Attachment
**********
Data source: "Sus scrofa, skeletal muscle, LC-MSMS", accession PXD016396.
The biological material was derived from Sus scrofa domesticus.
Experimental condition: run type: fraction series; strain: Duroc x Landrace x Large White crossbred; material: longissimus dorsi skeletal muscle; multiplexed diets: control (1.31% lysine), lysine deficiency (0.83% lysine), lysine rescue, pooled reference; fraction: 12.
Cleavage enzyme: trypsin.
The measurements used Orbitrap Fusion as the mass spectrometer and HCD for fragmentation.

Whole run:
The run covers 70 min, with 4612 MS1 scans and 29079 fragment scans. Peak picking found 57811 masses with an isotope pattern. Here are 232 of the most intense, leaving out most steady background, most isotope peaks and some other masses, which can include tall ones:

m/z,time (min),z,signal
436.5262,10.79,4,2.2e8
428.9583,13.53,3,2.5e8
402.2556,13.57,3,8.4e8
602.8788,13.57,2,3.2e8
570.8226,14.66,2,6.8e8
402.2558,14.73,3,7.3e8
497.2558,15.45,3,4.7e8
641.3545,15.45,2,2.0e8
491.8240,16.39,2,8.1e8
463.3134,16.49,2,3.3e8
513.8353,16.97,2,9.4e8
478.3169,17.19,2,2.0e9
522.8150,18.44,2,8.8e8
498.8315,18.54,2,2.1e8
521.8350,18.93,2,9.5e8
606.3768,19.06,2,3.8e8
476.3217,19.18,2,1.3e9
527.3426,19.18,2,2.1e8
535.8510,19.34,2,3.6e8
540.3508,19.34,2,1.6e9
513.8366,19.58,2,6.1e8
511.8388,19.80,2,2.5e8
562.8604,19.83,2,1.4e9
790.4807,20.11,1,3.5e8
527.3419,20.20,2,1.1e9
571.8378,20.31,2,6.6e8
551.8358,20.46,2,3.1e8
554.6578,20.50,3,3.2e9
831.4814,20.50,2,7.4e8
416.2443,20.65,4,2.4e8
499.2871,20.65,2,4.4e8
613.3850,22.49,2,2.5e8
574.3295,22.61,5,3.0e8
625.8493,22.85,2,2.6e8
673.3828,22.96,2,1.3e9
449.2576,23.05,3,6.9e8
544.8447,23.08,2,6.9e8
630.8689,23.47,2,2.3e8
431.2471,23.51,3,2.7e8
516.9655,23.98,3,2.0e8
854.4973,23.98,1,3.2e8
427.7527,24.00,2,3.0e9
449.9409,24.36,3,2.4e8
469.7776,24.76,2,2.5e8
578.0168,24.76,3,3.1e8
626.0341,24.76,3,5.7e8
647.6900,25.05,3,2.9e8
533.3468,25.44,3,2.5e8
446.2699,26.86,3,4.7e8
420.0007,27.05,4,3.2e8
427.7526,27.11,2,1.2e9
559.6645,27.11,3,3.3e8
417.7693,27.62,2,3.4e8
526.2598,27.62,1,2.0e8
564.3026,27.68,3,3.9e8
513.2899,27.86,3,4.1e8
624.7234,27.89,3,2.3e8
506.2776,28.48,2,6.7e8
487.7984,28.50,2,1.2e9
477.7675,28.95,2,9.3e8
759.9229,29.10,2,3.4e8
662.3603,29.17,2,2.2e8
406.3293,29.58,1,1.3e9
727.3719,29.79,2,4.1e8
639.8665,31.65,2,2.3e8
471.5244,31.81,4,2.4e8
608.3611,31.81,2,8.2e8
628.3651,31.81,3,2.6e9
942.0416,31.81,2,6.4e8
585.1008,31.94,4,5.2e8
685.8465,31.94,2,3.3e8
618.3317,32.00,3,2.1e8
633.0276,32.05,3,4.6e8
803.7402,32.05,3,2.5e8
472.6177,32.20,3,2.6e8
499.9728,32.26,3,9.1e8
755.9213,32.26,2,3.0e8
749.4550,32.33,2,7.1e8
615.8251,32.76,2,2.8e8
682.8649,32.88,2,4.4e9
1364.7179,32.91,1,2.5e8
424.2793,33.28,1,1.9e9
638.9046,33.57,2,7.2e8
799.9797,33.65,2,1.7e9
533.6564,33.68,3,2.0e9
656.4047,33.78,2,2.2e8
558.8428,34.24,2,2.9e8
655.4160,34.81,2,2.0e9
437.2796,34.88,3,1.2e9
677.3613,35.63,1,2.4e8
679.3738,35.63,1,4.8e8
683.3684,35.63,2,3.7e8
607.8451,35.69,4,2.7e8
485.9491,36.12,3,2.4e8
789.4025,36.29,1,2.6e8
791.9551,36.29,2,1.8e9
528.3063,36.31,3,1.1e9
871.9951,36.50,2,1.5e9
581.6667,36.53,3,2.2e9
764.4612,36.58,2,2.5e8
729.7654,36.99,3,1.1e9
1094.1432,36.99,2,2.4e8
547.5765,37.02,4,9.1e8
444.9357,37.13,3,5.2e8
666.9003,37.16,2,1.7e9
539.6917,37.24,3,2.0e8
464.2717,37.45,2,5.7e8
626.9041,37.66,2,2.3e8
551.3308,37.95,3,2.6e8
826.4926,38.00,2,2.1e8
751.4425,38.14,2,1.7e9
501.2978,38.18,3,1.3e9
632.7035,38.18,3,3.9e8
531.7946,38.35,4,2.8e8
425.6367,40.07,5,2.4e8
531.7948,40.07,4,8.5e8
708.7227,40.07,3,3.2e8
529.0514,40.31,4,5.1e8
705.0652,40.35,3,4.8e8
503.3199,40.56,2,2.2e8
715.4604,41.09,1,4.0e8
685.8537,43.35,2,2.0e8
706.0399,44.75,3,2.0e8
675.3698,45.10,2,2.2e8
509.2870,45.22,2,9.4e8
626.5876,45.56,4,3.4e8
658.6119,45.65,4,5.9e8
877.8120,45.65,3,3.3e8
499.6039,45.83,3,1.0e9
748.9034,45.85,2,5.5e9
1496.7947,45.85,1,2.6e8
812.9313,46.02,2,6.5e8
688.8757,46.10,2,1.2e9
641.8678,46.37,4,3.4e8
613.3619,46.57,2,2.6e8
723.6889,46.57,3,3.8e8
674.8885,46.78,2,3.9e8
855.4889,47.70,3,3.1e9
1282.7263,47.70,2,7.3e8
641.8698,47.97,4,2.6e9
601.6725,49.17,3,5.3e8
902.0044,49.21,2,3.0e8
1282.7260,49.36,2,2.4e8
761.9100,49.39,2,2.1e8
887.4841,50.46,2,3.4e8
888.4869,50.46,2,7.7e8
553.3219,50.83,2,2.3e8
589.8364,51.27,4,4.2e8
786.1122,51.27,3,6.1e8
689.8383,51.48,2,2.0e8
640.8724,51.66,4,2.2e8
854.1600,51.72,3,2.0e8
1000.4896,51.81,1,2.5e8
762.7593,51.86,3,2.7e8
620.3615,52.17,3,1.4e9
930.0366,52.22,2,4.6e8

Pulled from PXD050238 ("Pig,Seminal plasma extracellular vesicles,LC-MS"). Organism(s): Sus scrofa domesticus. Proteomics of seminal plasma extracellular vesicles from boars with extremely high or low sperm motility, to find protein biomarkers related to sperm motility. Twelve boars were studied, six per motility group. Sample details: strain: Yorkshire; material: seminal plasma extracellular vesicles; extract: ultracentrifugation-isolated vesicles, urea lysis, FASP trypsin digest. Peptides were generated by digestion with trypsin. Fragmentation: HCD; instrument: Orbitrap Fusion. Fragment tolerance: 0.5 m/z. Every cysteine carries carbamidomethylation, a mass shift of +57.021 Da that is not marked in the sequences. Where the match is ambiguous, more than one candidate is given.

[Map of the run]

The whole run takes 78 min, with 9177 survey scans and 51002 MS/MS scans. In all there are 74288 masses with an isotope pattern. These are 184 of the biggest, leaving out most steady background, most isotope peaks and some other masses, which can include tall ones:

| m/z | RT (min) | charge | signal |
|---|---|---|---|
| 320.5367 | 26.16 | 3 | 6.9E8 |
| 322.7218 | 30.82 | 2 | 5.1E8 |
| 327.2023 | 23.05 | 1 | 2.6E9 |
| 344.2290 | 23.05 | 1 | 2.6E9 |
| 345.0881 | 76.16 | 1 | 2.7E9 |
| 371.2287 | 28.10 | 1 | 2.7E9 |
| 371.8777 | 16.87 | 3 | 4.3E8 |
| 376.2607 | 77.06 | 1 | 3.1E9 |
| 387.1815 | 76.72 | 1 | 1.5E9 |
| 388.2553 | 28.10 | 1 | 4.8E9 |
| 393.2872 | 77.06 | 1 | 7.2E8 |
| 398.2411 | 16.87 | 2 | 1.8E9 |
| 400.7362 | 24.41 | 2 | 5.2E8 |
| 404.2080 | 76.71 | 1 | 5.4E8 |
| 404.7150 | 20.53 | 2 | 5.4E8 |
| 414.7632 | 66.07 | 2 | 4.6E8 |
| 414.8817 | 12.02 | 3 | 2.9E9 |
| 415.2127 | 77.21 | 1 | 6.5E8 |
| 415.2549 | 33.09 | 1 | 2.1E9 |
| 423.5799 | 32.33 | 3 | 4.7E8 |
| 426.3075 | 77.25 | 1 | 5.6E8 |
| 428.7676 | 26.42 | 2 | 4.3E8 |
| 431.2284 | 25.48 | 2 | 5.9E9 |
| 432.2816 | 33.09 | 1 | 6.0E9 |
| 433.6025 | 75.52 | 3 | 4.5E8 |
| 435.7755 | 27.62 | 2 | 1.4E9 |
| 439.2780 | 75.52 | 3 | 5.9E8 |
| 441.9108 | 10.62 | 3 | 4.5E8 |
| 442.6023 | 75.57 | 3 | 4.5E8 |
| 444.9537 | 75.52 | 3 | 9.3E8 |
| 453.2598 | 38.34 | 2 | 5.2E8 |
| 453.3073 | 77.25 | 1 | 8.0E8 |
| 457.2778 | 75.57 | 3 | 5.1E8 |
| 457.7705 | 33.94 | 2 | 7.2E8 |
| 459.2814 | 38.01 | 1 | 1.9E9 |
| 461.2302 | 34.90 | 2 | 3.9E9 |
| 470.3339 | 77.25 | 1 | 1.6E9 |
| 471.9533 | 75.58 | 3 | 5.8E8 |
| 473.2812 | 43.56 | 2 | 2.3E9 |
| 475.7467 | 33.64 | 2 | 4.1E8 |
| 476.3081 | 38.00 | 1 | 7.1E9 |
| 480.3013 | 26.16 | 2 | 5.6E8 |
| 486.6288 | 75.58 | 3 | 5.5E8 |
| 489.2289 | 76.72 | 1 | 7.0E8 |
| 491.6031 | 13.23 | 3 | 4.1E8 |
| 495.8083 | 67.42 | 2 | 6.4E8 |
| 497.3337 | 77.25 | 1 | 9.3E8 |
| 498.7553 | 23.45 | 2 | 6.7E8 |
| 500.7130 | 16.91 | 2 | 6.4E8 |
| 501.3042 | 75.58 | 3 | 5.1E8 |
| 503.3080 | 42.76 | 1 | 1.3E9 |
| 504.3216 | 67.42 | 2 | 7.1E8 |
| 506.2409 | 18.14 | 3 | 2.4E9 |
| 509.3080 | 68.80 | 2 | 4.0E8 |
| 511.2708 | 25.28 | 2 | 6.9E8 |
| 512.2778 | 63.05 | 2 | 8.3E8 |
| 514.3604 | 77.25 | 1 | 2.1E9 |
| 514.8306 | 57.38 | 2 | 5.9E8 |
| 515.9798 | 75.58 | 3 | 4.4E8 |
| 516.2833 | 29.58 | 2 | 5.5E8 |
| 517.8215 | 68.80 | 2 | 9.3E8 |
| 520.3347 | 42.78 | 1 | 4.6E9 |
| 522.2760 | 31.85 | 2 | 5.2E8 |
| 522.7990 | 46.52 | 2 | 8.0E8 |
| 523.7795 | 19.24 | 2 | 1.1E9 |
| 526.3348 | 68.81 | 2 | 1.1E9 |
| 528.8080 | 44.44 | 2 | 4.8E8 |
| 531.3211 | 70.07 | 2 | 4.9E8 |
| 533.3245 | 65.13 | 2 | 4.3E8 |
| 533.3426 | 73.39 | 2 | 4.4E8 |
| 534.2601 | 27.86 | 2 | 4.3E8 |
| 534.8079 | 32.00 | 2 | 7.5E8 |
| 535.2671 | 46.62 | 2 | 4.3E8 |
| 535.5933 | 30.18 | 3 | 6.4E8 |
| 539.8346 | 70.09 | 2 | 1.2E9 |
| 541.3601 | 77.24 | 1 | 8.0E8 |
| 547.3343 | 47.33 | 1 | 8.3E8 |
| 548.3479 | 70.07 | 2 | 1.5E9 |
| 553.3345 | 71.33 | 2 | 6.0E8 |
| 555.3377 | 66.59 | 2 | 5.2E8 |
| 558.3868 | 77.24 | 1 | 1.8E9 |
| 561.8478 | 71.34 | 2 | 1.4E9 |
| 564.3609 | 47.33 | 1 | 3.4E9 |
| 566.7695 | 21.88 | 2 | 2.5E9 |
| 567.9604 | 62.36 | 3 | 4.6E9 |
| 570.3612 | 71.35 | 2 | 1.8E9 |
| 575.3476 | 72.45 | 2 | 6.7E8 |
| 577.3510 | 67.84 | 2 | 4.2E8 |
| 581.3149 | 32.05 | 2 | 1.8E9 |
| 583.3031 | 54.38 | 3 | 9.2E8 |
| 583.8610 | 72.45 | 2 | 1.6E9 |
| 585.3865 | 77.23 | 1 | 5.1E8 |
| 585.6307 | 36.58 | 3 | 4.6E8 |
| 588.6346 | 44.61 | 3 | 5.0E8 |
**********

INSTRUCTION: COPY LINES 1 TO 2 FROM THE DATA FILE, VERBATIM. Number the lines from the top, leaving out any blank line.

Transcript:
Data source: "Sus scrofa, skeletal muscle, LC-MSMS", accession PXD016396.
The biological material was derived from Sus scrofa domesticus.